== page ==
Researcher wins Prize for Life Scientist of the Year

3 November 2011

Associate Profess Min Chen.
Associate Profess Min Chen.

Associate Professor Min Chen from the School of Biological Sciences has won the Science Minister's Prize for Life Scientist of the Year. The award is part of the prestigious Prime Minister's Prizes for Science.

Associate Professor Chen received her $50,000 award from Senator Kim Carr, Minister for Innovation, Industry, Science and Research, at an awards dinner held in the Great Hall of Parliament House, Canberra, on 12 October 2011.

Having discovered the first new chlorophyll in 67 years in 2010, Associate Professor Chen won the award for her contribution to our knowledge of chlorophyll - photosynthetic pigments found in plants, algae and cyanobacteria.

Chlorophyll is central to life on Earth - it is the key molecule in photosynthesis, the process by which plants harness sunlight. Chlorophyll provides our food, our fossil fuels and the oxygen we breathe.

"I was surprised and pleased when I found out about winning the Science Minister's Prize for Life Scientist of the Year. I received a phone call telling me about the prize at 5am in the morning when I was at a conference in Finland, but I couldn't share my news with others at the time, because the news was confidential, so it was hard to keep quiet!" said Associate Professor Chen.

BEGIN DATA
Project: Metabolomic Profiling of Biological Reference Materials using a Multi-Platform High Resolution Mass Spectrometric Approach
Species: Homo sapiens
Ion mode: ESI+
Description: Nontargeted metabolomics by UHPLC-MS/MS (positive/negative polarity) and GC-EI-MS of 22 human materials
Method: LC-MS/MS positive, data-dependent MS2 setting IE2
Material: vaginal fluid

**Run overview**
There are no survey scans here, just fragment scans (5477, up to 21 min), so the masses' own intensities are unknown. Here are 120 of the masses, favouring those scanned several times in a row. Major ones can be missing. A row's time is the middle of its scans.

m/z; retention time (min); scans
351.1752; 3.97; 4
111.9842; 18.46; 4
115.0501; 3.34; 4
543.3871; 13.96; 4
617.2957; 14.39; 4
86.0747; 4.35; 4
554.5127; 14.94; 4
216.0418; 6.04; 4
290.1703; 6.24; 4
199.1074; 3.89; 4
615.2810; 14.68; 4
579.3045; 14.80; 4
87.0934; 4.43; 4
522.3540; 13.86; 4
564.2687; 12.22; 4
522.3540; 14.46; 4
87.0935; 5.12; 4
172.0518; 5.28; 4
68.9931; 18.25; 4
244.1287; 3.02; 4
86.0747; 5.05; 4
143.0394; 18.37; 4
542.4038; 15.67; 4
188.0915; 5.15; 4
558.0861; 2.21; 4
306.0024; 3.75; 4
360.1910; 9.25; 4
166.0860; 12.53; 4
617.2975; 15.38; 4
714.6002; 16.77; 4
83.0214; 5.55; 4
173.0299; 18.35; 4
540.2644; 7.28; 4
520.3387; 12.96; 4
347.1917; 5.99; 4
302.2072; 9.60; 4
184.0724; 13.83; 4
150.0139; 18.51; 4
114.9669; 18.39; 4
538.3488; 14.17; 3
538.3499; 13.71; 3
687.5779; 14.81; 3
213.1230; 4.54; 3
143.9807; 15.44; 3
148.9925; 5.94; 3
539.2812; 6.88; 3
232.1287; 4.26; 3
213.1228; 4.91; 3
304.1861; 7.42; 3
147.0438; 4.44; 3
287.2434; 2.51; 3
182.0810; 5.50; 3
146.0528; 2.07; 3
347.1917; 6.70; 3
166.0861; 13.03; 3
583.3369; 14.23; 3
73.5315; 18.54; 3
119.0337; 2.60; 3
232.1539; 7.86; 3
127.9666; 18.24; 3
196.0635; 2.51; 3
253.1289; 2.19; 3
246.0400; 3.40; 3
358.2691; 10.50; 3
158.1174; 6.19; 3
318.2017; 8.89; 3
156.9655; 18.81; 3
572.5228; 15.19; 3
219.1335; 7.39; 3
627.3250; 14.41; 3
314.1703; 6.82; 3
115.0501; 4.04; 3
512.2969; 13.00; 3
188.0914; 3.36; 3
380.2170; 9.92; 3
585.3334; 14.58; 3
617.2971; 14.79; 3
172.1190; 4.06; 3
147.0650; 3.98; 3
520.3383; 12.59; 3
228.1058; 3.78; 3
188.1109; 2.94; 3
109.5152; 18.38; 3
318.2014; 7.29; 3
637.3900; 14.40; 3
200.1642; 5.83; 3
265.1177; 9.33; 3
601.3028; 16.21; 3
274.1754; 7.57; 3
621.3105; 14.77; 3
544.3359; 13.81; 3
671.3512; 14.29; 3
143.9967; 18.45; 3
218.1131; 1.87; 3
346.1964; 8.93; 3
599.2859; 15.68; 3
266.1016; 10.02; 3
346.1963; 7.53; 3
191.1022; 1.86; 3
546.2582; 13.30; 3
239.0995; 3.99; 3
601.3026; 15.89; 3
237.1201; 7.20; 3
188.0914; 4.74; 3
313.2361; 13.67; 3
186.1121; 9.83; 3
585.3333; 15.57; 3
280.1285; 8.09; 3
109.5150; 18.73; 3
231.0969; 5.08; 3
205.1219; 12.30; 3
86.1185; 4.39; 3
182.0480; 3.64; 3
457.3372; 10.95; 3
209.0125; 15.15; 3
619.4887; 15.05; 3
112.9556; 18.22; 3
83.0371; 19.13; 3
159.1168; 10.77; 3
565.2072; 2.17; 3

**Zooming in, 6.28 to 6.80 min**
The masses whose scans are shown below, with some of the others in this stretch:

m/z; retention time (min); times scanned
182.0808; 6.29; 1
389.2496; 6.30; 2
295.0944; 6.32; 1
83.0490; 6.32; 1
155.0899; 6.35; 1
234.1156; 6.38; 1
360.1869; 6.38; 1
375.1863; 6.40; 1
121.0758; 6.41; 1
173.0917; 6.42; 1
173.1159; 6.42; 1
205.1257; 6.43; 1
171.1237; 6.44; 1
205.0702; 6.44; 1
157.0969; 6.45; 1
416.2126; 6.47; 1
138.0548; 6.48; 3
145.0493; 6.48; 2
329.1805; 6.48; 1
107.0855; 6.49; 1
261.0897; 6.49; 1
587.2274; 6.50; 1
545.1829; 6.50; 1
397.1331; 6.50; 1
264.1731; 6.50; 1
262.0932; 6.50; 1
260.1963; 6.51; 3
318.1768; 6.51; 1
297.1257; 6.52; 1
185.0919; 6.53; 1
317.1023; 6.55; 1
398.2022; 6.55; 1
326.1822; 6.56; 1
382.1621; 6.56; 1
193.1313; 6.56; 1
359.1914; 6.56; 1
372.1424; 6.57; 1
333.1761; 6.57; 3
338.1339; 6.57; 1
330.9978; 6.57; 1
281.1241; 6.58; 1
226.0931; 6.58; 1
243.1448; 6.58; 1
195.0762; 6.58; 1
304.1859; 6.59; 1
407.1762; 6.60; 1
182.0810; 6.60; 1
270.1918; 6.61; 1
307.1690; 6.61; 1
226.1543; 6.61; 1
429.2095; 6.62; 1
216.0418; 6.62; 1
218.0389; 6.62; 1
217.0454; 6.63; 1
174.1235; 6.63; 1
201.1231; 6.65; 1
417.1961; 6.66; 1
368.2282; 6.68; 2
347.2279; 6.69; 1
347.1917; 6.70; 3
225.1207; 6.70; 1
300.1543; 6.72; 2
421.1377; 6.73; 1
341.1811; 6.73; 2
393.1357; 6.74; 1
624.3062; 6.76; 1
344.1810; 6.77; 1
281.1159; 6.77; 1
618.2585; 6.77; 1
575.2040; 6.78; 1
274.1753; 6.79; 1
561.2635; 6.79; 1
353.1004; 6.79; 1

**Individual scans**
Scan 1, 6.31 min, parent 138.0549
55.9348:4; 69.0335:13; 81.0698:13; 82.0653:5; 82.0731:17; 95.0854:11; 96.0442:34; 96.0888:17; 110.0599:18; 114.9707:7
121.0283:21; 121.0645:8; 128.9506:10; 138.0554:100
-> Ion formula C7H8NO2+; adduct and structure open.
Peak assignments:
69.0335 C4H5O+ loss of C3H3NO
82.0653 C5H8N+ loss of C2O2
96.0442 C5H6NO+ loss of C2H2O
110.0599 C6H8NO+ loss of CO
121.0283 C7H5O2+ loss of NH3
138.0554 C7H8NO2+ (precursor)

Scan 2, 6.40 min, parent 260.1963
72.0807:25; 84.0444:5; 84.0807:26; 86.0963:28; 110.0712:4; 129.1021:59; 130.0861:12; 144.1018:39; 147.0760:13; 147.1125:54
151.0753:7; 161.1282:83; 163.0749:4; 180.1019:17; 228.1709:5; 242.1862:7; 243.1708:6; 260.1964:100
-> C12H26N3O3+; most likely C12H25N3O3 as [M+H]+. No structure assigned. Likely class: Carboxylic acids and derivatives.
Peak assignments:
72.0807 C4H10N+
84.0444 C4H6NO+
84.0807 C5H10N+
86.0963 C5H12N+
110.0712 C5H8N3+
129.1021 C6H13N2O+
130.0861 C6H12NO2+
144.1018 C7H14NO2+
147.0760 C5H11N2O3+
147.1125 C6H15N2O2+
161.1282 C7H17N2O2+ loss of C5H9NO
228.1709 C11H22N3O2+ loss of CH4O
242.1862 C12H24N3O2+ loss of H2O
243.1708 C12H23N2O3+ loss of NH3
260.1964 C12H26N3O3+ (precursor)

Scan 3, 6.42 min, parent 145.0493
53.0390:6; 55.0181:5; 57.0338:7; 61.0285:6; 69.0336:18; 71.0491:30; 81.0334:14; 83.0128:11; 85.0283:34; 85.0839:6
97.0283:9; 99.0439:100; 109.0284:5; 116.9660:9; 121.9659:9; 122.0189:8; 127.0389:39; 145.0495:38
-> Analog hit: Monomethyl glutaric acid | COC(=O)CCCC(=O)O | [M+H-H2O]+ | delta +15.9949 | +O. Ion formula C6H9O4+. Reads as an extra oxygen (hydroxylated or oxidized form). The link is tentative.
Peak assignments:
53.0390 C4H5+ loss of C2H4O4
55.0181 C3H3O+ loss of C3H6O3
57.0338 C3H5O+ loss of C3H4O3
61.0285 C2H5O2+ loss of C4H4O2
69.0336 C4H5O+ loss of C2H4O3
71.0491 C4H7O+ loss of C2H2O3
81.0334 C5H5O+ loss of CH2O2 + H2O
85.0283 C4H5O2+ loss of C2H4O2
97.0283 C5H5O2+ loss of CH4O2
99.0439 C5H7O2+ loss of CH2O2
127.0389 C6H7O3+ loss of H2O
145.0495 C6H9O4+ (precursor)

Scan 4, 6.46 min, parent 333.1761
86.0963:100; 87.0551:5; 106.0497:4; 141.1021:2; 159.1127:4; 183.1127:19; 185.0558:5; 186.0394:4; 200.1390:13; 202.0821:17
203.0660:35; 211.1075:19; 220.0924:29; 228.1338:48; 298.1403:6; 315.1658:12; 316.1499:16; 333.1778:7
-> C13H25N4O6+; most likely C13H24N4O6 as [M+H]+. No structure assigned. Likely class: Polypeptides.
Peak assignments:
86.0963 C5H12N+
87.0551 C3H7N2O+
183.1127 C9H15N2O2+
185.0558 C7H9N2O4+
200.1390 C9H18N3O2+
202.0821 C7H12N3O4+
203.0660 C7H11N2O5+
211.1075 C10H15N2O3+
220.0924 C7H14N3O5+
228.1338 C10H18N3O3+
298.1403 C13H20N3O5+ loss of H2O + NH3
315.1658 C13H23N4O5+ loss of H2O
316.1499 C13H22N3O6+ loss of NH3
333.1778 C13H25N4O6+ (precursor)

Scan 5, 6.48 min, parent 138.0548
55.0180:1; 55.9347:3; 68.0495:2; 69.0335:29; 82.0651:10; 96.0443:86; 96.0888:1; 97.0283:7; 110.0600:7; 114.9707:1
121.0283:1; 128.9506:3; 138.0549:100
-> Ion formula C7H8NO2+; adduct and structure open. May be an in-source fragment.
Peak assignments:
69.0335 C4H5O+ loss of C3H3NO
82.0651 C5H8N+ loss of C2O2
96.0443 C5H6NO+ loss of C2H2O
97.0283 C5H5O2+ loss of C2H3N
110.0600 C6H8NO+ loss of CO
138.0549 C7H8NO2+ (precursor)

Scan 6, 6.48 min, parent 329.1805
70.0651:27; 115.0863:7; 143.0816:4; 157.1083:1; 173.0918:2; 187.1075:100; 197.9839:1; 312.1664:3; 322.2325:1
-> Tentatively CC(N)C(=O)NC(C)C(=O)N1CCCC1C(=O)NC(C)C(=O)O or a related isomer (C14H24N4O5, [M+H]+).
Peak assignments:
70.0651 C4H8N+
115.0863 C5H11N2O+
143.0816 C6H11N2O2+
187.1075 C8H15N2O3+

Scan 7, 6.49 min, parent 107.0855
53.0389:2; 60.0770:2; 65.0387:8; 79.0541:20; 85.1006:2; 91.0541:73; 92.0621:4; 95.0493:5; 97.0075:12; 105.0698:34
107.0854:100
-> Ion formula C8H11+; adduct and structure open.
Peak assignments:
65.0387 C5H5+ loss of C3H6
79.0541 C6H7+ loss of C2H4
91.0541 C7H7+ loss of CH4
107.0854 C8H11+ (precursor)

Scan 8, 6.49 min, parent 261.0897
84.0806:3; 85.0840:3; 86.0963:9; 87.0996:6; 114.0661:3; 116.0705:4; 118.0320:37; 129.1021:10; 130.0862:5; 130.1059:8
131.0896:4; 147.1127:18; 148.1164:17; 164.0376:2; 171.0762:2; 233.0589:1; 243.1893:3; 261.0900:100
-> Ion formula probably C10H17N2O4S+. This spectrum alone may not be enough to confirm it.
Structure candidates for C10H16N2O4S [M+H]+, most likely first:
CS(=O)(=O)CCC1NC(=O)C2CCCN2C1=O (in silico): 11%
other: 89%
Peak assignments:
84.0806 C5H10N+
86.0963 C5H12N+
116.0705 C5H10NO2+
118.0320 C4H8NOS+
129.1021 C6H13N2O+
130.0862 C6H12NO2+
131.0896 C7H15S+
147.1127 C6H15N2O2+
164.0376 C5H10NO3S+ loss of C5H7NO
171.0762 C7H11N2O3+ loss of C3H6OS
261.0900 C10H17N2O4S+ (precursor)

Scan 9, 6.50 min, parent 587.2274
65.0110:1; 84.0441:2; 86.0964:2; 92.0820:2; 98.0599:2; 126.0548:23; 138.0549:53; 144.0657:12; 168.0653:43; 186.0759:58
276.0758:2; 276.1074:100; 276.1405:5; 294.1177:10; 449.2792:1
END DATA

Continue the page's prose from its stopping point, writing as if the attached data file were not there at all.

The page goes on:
"The prize means a lot to me - not only does it recognise my research, but it also recognises the importance of the research field of chlorophylls and cyanobacteria. It is very gratifying to have been selected for this prize by my scientific peers from Australia."

Associate Professor Chen with her team discovered the new form of chlorophyll - called chlorophyll f - in samples of single-celled cyanobacteria from ancient rock-like accumulations called stromatolites collected from Shark Bay, Western Australia.

Her discovery of chlorophyll f and work to determine its structure and function was published in the journal Science in August 2010 and attracted huge interest not only within the scientific world, but also industries related to agriculture, biofuels and solar cells. The newly discovered chlorophyll is able to utilise lower light energy than any other known chlorophyll, with its ability to absorb far-red light, and therefore has excited industries where capturing light energy is key.

Read the full story on the Faculty of Science website.